The above target shows a full magazine fire off hand at 50 yards with the gun using the RMR mini red dot.  For such a short barrel and firing ball ammo from such a short barrel in a gun that is a compact SMG, I think it is hard to ask for much more.  The V folds up into a very compact and easily deployed  package. It fits into small back packs or any other covert carrying bag. It takes seconds to get it out and the stock folded into place to get it into action.  With a suppressor in place there is not doubt it would not be very loud.  With the extended magazines loaded without choice of anti personnel hollow points the KRISS would make a heck of a low profile system that would fill any close range needs.


SCAR-H Review & Long Range Test


Since the SCAR-L and SCAR-H came on the scene and touted as the next best thing  I was skeptical to say the least.  Even now after using them both enough to get to know them, I find the 556  SCAR  neato, but  nothing about it justifies the hype that preceded it.  The H on the other hand I think has some real potential.  Recently we finally got around to testing one out in a manner that I felt gave me something  to say about it.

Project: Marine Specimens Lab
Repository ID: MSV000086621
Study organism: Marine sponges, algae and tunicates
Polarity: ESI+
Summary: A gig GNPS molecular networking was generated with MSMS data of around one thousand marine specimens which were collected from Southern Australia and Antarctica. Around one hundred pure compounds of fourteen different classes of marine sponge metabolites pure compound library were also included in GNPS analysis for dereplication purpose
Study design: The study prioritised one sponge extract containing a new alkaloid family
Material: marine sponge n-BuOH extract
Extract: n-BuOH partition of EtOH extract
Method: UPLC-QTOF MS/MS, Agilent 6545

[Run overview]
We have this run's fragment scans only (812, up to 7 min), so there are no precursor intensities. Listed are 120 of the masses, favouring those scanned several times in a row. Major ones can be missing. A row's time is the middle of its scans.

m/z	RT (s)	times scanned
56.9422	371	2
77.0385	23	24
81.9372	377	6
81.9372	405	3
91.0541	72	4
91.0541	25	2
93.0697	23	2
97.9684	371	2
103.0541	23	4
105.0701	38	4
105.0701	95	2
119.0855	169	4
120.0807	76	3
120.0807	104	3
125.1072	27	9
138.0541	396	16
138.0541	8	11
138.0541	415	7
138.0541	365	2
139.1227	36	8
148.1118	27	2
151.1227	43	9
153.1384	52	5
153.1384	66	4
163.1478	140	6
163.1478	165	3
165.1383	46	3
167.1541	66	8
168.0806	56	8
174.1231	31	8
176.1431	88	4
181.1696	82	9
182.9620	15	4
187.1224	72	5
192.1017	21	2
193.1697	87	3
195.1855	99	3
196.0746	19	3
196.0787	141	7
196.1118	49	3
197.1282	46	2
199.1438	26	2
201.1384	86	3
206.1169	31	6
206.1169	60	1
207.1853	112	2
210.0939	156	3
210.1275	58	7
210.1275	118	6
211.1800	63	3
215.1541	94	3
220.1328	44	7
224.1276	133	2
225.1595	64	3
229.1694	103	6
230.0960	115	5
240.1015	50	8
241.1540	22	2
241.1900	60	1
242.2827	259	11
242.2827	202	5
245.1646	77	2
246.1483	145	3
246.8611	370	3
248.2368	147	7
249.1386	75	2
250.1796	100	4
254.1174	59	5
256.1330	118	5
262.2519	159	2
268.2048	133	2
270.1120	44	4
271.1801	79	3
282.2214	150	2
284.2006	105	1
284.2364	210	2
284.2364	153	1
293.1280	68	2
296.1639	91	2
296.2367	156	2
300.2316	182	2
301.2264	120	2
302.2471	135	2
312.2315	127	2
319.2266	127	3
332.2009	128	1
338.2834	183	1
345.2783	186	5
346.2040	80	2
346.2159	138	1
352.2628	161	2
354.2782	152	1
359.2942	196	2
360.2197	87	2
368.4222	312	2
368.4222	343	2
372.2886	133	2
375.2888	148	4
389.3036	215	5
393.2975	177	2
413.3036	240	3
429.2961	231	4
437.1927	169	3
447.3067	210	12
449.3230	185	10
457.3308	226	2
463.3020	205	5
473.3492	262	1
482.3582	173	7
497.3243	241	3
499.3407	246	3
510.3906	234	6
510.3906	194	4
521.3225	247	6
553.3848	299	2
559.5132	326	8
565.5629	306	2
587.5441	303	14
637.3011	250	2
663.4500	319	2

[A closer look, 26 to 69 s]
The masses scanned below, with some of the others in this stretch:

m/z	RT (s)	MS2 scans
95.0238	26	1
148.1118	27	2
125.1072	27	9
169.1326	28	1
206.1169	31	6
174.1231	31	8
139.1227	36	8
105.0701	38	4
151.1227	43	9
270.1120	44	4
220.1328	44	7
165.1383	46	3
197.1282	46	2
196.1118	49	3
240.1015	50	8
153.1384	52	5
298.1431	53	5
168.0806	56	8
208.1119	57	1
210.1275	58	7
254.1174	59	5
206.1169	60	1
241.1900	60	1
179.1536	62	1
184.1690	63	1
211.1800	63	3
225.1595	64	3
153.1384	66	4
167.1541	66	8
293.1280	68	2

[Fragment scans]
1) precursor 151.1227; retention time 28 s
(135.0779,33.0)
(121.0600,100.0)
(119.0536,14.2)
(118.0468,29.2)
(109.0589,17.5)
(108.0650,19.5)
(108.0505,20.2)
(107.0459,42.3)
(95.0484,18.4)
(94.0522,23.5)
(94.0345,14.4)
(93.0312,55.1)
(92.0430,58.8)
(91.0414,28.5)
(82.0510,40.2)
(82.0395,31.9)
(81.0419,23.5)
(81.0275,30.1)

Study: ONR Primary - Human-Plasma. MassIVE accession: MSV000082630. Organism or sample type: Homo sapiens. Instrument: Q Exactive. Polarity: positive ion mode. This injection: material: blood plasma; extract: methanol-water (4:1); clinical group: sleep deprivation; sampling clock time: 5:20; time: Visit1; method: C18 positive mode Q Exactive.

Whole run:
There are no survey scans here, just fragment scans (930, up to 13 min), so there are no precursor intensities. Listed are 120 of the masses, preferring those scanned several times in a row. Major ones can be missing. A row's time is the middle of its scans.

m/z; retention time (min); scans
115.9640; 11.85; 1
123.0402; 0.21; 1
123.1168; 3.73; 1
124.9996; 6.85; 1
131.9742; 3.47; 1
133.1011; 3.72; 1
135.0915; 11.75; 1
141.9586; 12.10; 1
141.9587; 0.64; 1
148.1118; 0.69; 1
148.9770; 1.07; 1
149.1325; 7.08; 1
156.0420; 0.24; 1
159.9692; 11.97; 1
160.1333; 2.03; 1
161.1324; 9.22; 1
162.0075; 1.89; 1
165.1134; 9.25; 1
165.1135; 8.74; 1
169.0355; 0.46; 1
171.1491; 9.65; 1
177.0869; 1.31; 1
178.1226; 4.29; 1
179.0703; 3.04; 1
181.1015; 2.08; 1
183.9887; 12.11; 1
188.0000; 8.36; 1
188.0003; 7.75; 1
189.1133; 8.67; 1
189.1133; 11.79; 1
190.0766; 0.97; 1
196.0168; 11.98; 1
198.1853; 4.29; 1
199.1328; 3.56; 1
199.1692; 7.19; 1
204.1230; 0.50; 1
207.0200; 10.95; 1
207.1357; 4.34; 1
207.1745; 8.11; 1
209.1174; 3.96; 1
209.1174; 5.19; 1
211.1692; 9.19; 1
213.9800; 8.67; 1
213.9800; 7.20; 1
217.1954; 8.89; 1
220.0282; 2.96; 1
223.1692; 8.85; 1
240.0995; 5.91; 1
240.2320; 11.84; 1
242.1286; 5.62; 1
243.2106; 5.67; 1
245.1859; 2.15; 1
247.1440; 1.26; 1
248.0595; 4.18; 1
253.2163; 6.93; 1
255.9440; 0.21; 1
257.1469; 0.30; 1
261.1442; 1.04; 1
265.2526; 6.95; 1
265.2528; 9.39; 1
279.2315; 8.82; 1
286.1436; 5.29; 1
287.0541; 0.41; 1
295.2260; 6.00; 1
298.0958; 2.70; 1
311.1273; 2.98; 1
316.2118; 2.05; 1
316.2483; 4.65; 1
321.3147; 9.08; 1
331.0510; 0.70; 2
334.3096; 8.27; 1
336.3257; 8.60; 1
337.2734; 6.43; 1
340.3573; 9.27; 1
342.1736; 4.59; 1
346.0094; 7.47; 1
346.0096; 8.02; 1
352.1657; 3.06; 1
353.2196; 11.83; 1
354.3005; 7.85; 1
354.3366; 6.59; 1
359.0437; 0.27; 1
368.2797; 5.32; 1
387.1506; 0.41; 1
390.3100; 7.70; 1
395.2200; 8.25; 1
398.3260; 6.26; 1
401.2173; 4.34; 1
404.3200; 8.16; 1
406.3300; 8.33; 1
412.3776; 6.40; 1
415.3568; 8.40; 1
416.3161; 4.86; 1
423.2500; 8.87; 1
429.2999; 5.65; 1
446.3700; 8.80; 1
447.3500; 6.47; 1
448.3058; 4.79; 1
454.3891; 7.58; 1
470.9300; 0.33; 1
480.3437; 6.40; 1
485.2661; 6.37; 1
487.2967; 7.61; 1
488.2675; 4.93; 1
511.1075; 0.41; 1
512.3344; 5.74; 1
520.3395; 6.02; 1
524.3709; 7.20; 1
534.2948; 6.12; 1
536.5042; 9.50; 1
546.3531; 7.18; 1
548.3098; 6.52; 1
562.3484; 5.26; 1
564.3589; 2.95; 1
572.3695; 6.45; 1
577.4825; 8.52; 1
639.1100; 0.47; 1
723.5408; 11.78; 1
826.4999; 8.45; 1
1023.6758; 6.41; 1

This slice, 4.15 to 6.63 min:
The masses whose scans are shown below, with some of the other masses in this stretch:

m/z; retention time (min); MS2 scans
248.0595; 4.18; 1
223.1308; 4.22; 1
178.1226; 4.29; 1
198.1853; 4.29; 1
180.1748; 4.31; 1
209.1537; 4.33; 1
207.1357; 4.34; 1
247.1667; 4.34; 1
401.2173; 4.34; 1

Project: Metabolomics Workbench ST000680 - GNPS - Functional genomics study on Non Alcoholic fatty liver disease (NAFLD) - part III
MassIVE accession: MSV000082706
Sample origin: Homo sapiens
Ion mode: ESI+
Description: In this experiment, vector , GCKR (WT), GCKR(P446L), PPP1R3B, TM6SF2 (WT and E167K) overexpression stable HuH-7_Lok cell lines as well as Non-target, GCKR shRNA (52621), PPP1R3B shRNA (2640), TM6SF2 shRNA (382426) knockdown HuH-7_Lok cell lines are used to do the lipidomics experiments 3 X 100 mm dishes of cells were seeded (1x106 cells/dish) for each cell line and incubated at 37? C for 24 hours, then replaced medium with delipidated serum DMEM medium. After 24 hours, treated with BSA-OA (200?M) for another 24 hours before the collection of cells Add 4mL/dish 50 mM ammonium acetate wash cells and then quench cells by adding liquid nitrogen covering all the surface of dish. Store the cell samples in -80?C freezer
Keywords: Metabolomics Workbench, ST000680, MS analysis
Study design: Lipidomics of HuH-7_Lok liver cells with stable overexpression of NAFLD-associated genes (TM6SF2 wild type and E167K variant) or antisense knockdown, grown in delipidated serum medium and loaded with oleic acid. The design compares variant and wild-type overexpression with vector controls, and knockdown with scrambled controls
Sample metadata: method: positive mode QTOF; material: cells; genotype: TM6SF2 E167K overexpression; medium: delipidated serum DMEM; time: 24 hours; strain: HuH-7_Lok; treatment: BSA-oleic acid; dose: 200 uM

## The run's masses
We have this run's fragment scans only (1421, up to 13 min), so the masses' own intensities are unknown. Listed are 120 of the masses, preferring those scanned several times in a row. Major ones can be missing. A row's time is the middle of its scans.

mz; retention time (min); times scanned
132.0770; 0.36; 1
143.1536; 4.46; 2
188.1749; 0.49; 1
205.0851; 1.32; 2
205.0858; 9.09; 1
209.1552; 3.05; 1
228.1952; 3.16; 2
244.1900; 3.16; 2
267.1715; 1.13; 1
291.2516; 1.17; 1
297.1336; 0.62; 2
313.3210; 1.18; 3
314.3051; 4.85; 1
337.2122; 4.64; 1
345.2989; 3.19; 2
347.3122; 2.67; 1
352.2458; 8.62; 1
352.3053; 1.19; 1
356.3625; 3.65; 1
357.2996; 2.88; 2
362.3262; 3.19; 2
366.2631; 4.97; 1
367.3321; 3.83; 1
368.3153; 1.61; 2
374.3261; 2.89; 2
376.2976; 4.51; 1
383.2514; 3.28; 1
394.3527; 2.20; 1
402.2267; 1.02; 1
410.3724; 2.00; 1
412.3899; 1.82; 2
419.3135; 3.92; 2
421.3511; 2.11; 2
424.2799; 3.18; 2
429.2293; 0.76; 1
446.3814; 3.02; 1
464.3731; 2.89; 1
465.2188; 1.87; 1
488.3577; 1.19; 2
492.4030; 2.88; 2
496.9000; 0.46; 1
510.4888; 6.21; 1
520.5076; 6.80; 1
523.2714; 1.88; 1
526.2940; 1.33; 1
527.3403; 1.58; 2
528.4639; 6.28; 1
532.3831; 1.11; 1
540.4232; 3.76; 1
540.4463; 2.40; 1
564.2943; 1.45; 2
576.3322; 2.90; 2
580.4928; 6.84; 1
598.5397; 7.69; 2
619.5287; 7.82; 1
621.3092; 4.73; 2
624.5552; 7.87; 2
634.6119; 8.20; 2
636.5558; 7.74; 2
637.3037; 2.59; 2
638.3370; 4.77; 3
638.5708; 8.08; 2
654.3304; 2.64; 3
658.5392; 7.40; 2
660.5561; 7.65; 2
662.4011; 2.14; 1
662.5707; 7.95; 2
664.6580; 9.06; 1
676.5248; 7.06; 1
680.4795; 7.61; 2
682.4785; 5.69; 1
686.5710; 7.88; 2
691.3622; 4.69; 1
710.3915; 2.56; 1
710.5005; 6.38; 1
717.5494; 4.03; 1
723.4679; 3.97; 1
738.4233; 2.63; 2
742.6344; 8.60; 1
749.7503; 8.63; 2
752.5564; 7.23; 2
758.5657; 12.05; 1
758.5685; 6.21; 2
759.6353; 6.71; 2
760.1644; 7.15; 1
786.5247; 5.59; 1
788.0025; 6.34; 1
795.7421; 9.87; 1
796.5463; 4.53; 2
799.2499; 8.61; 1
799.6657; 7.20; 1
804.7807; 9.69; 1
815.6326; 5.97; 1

The SCARH has seemingly taken on the role of battle carbine and as a “sniper support “rifle and after a lot of shooting I think this is its most useful role.  We fired it for group and at longer ranges to see how it would do.   And I was well pleased with what it showed me.

Normally I would put my usual 18x leupold target optic on it for long range testing and firing for group but the owner assured me the Elcan 6x optic pictured on the gun would be enough.  For long range shooting on man sized steel gongs it certainly is.  For group shooting it limited me to 100 yards.  I could have shot further but I feel trying to small groups with smaller power can be rough when eyes get tired  and the strings stretch on and on. With that in mind I didn’t feel it fair to the gun to shoot 200-300 yard groups with the 6x.   And I am not going to lie., the thing has a reputation for  narfing up optics. Or so I am told, so it did not take much to convince me to stick to the Elcan.  With all that in mind  lets take a looky-poo at what it did.


Above is the typical average group for the day.  Fired with 168 grain Federal Gold Medal Match ammo which I was told the Elcan was calibrated for .  Group was a 10 round string with the flyer being the first round fired. This is a common flyer for a lot of semi auto guns due to the difference between the bolt closing and locking up under recoil as opposed to by hand with less force.  Certainly only the most hardened keyboard marksman would complain about it too much in this case, but the first round flyer on a hand chambered round always was a little off from the main group. I do feel this group is representative over all  so I am not going to post all of them up.